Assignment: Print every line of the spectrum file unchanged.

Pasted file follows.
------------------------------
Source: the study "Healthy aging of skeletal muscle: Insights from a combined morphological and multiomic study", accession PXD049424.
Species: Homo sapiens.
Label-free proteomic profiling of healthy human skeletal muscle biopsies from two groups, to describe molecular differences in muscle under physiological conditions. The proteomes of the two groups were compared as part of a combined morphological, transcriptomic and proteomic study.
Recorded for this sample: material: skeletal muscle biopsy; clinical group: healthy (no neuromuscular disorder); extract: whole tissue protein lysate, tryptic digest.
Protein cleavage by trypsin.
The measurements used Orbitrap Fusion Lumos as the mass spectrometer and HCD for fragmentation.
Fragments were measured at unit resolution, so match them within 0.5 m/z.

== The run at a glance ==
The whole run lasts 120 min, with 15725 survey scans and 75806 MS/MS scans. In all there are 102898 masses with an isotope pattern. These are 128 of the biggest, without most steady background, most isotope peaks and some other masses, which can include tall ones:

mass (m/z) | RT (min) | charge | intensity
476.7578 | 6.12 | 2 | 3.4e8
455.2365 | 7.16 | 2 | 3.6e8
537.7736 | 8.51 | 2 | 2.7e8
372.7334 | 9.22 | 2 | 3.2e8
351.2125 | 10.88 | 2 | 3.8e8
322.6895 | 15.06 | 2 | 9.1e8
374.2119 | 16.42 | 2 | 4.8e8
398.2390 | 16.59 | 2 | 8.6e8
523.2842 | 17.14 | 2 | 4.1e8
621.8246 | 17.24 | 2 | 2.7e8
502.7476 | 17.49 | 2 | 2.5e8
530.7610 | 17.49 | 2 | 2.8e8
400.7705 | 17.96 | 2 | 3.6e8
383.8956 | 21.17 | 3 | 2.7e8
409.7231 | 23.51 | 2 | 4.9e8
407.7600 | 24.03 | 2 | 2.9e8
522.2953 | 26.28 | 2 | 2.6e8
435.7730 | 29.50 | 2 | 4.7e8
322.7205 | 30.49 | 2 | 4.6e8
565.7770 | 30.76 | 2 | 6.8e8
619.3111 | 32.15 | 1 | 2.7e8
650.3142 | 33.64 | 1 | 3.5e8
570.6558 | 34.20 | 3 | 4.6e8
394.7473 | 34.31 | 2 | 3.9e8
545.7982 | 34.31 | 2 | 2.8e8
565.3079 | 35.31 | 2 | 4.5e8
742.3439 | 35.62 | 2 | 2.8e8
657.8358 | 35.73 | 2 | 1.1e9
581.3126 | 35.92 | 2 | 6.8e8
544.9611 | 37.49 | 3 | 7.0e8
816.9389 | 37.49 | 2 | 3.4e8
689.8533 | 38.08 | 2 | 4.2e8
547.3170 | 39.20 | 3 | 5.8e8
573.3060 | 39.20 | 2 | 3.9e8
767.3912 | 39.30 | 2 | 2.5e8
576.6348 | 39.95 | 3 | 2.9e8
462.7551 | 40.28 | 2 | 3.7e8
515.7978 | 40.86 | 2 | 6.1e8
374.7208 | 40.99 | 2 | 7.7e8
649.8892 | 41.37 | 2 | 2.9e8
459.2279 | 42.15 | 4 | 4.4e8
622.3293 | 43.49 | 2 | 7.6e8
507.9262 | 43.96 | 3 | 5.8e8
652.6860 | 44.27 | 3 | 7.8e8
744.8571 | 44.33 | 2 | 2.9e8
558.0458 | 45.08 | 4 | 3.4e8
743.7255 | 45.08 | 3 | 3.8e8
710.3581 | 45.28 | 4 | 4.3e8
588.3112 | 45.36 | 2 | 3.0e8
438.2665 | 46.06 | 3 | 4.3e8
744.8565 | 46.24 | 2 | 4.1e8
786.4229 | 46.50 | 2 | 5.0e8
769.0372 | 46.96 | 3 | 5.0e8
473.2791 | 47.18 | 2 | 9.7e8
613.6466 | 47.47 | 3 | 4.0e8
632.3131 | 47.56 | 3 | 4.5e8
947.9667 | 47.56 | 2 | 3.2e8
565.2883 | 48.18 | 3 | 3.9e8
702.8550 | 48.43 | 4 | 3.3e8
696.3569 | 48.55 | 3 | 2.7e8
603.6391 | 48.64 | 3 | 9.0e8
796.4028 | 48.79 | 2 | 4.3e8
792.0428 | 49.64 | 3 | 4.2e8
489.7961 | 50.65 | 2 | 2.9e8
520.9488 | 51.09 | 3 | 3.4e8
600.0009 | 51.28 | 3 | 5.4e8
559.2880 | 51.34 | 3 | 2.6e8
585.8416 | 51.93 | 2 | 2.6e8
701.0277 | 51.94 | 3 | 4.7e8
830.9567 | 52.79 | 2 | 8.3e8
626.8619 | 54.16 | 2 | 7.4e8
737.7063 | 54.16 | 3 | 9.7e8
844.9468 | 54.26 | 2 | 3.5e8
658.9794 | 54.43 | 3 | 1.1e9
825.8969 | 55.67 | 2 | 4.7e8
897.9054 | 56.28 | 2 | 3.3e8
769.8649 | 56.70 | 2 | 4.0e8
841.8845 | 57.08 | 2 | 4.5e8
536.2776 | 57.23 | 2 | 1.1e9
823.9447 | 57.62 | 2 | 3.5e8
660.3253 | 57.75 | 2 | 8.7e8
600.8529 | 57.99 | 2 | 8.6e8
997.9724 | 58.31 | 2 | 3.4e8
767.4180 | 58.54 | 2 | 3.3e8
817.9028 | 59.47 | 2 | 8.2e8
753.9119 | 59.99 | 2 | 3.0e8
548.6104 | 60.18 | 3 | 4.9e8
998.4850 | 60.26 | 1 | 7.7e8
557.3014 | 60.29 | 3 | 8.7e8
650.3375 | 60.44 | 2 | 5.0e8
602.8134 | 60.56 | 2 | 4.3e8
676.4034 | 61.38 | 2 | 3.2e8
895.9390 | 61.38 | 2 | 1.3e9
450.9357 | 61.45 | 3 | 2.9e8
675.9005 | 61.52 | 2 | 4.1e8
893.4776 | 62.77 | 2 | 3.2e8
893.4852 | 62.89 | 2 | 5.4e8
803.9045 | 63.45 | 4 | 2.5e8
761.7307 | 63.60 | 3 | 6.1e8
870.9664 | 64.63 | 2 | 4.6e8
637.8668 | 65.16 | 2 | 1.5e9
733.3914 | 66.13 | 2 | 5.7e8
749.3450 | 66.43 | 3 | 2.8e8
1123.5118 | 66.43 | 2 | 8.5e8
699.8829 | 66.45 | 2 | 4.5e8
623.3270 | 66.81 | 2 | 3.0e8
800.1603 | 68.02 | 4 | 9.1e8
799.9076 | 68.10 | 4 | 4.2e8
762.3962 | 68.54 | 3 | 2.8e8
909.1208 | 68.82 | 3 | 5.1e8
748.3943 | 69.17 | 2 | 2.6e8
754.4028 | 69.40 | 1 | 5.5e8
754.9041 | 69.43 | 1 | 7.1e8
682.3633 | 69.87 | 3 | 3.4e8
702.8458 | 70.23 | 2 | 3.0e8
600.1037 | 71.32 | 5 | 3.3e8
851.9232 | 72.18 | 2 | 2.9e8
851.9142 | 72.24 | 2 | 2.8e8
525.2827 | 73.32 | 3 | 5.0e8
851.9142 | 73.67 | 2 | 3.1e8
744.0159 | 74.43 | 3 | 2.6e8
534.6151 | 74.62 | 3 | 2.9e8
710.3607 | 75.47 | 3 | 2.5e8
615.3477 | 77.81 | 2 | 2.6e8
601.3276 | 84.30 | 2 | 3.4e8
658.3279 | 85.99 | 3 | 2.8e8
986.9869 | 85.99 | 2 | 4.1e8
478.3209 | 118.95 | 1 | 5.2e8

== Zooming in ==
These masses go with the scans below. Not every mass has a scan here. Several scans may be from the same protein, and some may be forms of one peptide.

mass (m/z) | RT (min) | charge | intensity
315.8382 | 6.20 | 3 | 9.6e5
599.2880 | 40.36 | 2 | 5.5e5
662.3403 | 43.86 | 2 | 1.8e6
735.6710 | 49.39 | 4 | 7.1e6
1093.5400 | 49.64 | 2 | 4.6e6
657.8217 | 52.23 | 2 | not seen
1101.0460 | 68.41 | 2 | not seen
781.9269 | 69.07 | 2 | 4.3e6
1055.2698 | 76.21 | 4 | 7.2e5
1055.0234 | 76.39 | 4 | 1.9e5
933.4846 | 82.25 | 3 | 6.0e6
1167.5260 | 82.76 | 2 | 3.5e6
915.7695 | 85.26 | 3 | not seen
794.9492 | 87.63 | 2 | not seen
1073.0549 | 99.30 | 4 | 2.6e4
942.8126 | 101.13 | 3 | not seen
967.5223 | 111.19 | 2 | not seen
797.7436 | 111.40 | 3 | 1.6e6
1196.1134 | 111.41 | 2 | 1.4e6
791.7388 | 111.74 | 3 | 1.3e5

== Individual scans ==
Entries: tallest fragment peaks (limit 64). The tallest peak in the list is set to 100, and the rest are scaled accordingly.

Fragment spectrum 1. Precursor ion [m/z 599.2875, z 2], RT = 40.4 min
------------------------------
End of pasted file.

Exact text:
Source: the study "Healthy aging of skeletal muscle: Insights from a combined morphological and multiomic study", accession PXD049424.
Species: Homo sapiens.
Label-free proteomic profiling of healthy human skeletal muscle biopsies from two groups, to describe molecular differences in muscle under physiological conditions. The proteomes of the two groups were compared as part of a combined morphological, transcriptomic and proteomic study.
Recorded for this sample: material: skeletal muscle biopsy; clinical group: healthy (no neuromuscular disorder); extract: whole tissue protein lysate, tryptic digest.
Protein cleavage by trypsin.
The measurements used Orbitrap Fusion Lumos as the mass spectrometer and HCD for fragmentation.
Fragments were measured at unit resolution, so match them within 0.5 m/z.

== The run at a glance ==
The whole run lasts 120 min, with 15725 survey scans and 75806 MS/MS scans. In all there are 102898 masses with an isotope pattern. These are 128 of the biggest, without most steady background, most isotope peaks and some other masses, which can include tall ones:

mass (m/z) | RT (min) | charge | intensity
476.7578 | 6.12 | 2 | 3.4e8
455.2365 | 7.16 | 2 | 3.6e8
537.7736 | 8.51 | 2 | 2.7e8
372.7334 | 9.22 | 2 | 3.2e8
351.2125 | 10.88 | 2 | 3.8e8
322.6895 | 15.06 | 2 | 9.1e8
374.2119 | 16.42 | 2 | 4.8e8
398.2390 | 16.59 | 2 | 8.6e8
523.2842 | 17.14 | 2 | 4.1e8
621.8246 | 17.24 | 2 | 2.7e8
502.7476 | 17.49 | 2 | 2.5e8
530.7610 | 17.49 | 2 | 2.8e8
400.7705 | 17.96 | 2 | 3.6e8
383.8956 | 21.17 | 3 | 2.7e8
409.7231 | 23.51 | 2 | 4.9e8
407.7600 | 24.03 | 2 | 2.9e8
522.2953 | 26.28 | 2 | 2.6e8
435.7730 | 29.50 | 2 | 4.7e8
322.7205 | 30.49 | 2 | 4.6e8
565.7770 | 30.76 | 2 | 6.8e8
619.3111 | 32.15 | 1 | 2.7e8
650.3142 | 33.64 | 1 | 3.5e8
570.6558 | 34.20 | 3 | 4.6e8
394.7473 | 34.31 | 2 | 3.9e8
545.7982 | 34.31 | 2 | 2.8e8
565.3079 | 35.31 | 2 | 4.5e8
742.3439 | 35.62 | 2 | 2.8e8
657.8358 | 35.73 | 2 | 1.1e9
581.3126 | 35.92 | 2 | 6.8e8
544.9611 | 37.49 | 3 | 7.0e8
816.9389 | 37.49 | 2 | 3.4e8
689.8533 | 38.08 | 2 | 4.2e8
547.3170 | 39.20 | 3 | 5.8e8
573.3060 | 39.20 | 2 | 3.9e8
767.3912 | 39.30 | 2 | 2.5e8
576.6348 | 39.95 | 3 | 2.9e8
462.7551 | 40.28 | 2 | 3.7e8
515.7978 | 40.86 | 2 | 6.1e8
374.7208 | 40.99 | 2 | 7.7e8
649.8892 | 41.37 | 2 | 2.9e8
459.2279 | 42.15 | 4 | 4.4e8
622.3293 | 43.49 | 2 | 7.6e8
507.9262 | 43.96 | 3 | 5.8e8
652.6860 | 44.27 | 3 | 7.8e8
744.8571 | 44.33 | 2 | 2.9e8
558.0458 | 45.08 | 4 | 3.4e8
743.7255 | 45.08 | 3 | 3.8e8
710.3581 | 45.28 | 4 | 4.3e8
588.3112 | 45.36 | 2 | 3.0e8
438.2665 | 46.06 | 3 | 4.3e8
744.8565 | 46.24 | 2 | 4.1e8
786.4229 | 46.50 | 2 | 5.0e8
769.0372 | 46.96 | 3 | 5.0e8
473.2791 | 47.18 | 2 | 9.7e8
613.6466 | 47.47 | 3 | 4.0e8
632.3131 | 47.56 | 3 | 4.5e8
947.9667 | 47.56 | 2 | 3.2e8
565.2883 | 48.18 | 3 | 3.9e8
702.8550 | 48.43 | 4 | 3.3e8
696.3569 | 48.55 | 3 | 2.7e8
603.6391 | 48.64 | 3 | 9.0e8
796.4028 | 48.79 | 2 | 4.3e8
792.0428 | 49.64 | 3 | 4.2e8
489.7961 | 50.65 | 2 | 2.9e8
520.9488 | 51.09 | 3 | 3.4e8
600.0009 | 51.28 | 3 | 5.4e8
559.2880 | 51.34 | 3 | 2.6e8
585.8416 | 51.93 | 2 | 2.6e8
701.0277 | 51.94 | 3 | 4.7e8
830.9567 | 52.79 | 2 | 8.3e8
626.8619 | 54.16 | 2 | 7.4e8
737.7063 | 54.16 | 3 | 9.7e8
844.9468 | 54.26 | 2 | 3.5e8
658.9794 | 54.43 | 3 | 1.1e9
825.8969 | 55.67 | 2 | 4.7e8
897.9054 | 56.28 | 2 | 3.3e8
769.8649 | 56.70 | 2 | 4.0e8
841.8845 | 57.08 | 2 | 4.5e8
536.2776 | 57.23 | 2 | 1.1e9
823.9447 | 57.62 | 2 | 3.5e8
660.3253 | 57.75 | 2 | 8.7e8
600.8529 | 57.99 | 2 | 8.6e8
997.9724 | 58.31 | 2 | 3.4e8
767.4180 | 58.54 | 2 | 3.3e8
817.9028 | 59.47 | 2 | 8.2e8
753.9119 | 59.99 | 2 | 3.0e8
548.6104 | 60.18 | 3 | 4.9e8
998.4850 | 60.26 | 1 | 7.7e8
557.3014 | 60.29 | 3 | 8.7e8
650.3375 | 60.44 | 2 | 5.0e8
602.8134 | 60.56 | 2 | 4.3e8
676.4034 | 61.38 | 2 | 3.2e8
895.9390 | 61.38 | 2 | 1.3e9
450.9357 | 61.45 | 3 | 2.9e8
675.9005 | 61.52 | 2 | 4.1e8
893.4776 | 62.77 | 2 | 3.2e8
893.4852 | 62.89 | 2 | 5.4e8
803.9045 | 63.45 | 4 | 2.5e8
761.7307 | 63.60 | 3 | 6.1e8
870.9664 | 64.63 | 2 | 4.6e8
637.8668 | 65.16 | 2 | 1.5e9
733.3914 | 66.13 | 2 | 5.7e8
749.3450 | 66.43 | 3 | 2.8e8
1123.5118 | 66.43 | 2 | 8.5e8
699.8829 | 66.45 | 2 | 4.5e8
623.3270 | 66.81 | 2 | 3.0e8
800.1603 | 68.02 | 4 | 9.1e8
799.9076 | 68.10 | 4 | 4.2e8
762.3962 | 68.54 | 3 | 2.8e8
909.1208 | 68.82 | 3 | 5.1e8
748.3943 | 69.17 | 2 | 2.6e8
754.4028 | 69.40 | 1 | 5.5e8
754.9041 | 69.43 | 1 | 7.1e8
682.3633 | 69.87 | 3 | 3.4e8
702.8458 | 70.23 | 2 | 3.0e8
600.1037 | 71.32 | 5 | 3.3e8
851.9232 | 72.18 | 2 | 2.9e8
851.9142 | 72.24 | 2 | 2.8e8
525.2827 | 73.32 | 3 | 5.0e8
851.9142 | 73.67 | 2 | 3.1e8
744.0159 | 74.43 | 3 | 2.6e8
534.6151 | 74.62 | 3 | 2.9e8
710.3607 | 75.47 | 3 | 2.5e8
615.3477 | 77.81 | 2 | 2.6e8
601.3276 | 84.30 | 2 | 3.4e8
658.3279 | 85.99 | 3 | 2.8e8
986.9869 | 85.99 | 2 | 4.1e8
478.3209 | 118.95 | 1 | 5.2e8

== Zooming in ==
These masses go with the scans below. Not every mass has a scan here. Several scans may be from the same protein, and some may be forms of one peptide.

mass (m/z) | RT (min) | charge | intensity
315.8382 | 6.20 | 3 | 9.6e5
599.2880 | 40.36 | 2 | 5.5e5
662.3403 | 43.86 | 2 | 1.8e6
735.6710 | 49.39 | 4 | 7.1e6
1093.5400 | 49.64 | 2 | 4.6e6
657.8217 | 52.23 | 2 | not seen
1101.0460 | 68.41 | 2 | not seen
781.9269 | 69.07 | 2 | 4.3e6
1055.2698 | 76.21 | 4 | 7.2e5
1055.0234 | 76.39 | 4 | 1.9e5
933.4846 | 82.25 | 3 | 6.0e6
1167.5260 | 82.76 | 2 | 3.5e6
915.7695 | 85.26 | 3 | not seen
794.9492 | 87.63 | 2 | not seen
1073.0549 | 99.30 | 4 | 2.6e4
942.8126 | 101.13 | 3 | not seen
967.5223 | 111.19 | 2 | not seen
797.7436 | 111.40 | 3 | 1.6e6
1196.1134 | 111.41 | 2 | 1.4e6
791.7388 | 111.74 | 3 | 1.3e5

== Individual scans ==
Entries: tallest fragment peaks (limit 64). The tallest peak in the list is set to 100, and the rest are scaled accordingly.

Fragment spectrum 1. Precursor ion [m/z 599.2875, z 2], RT = 40.4 min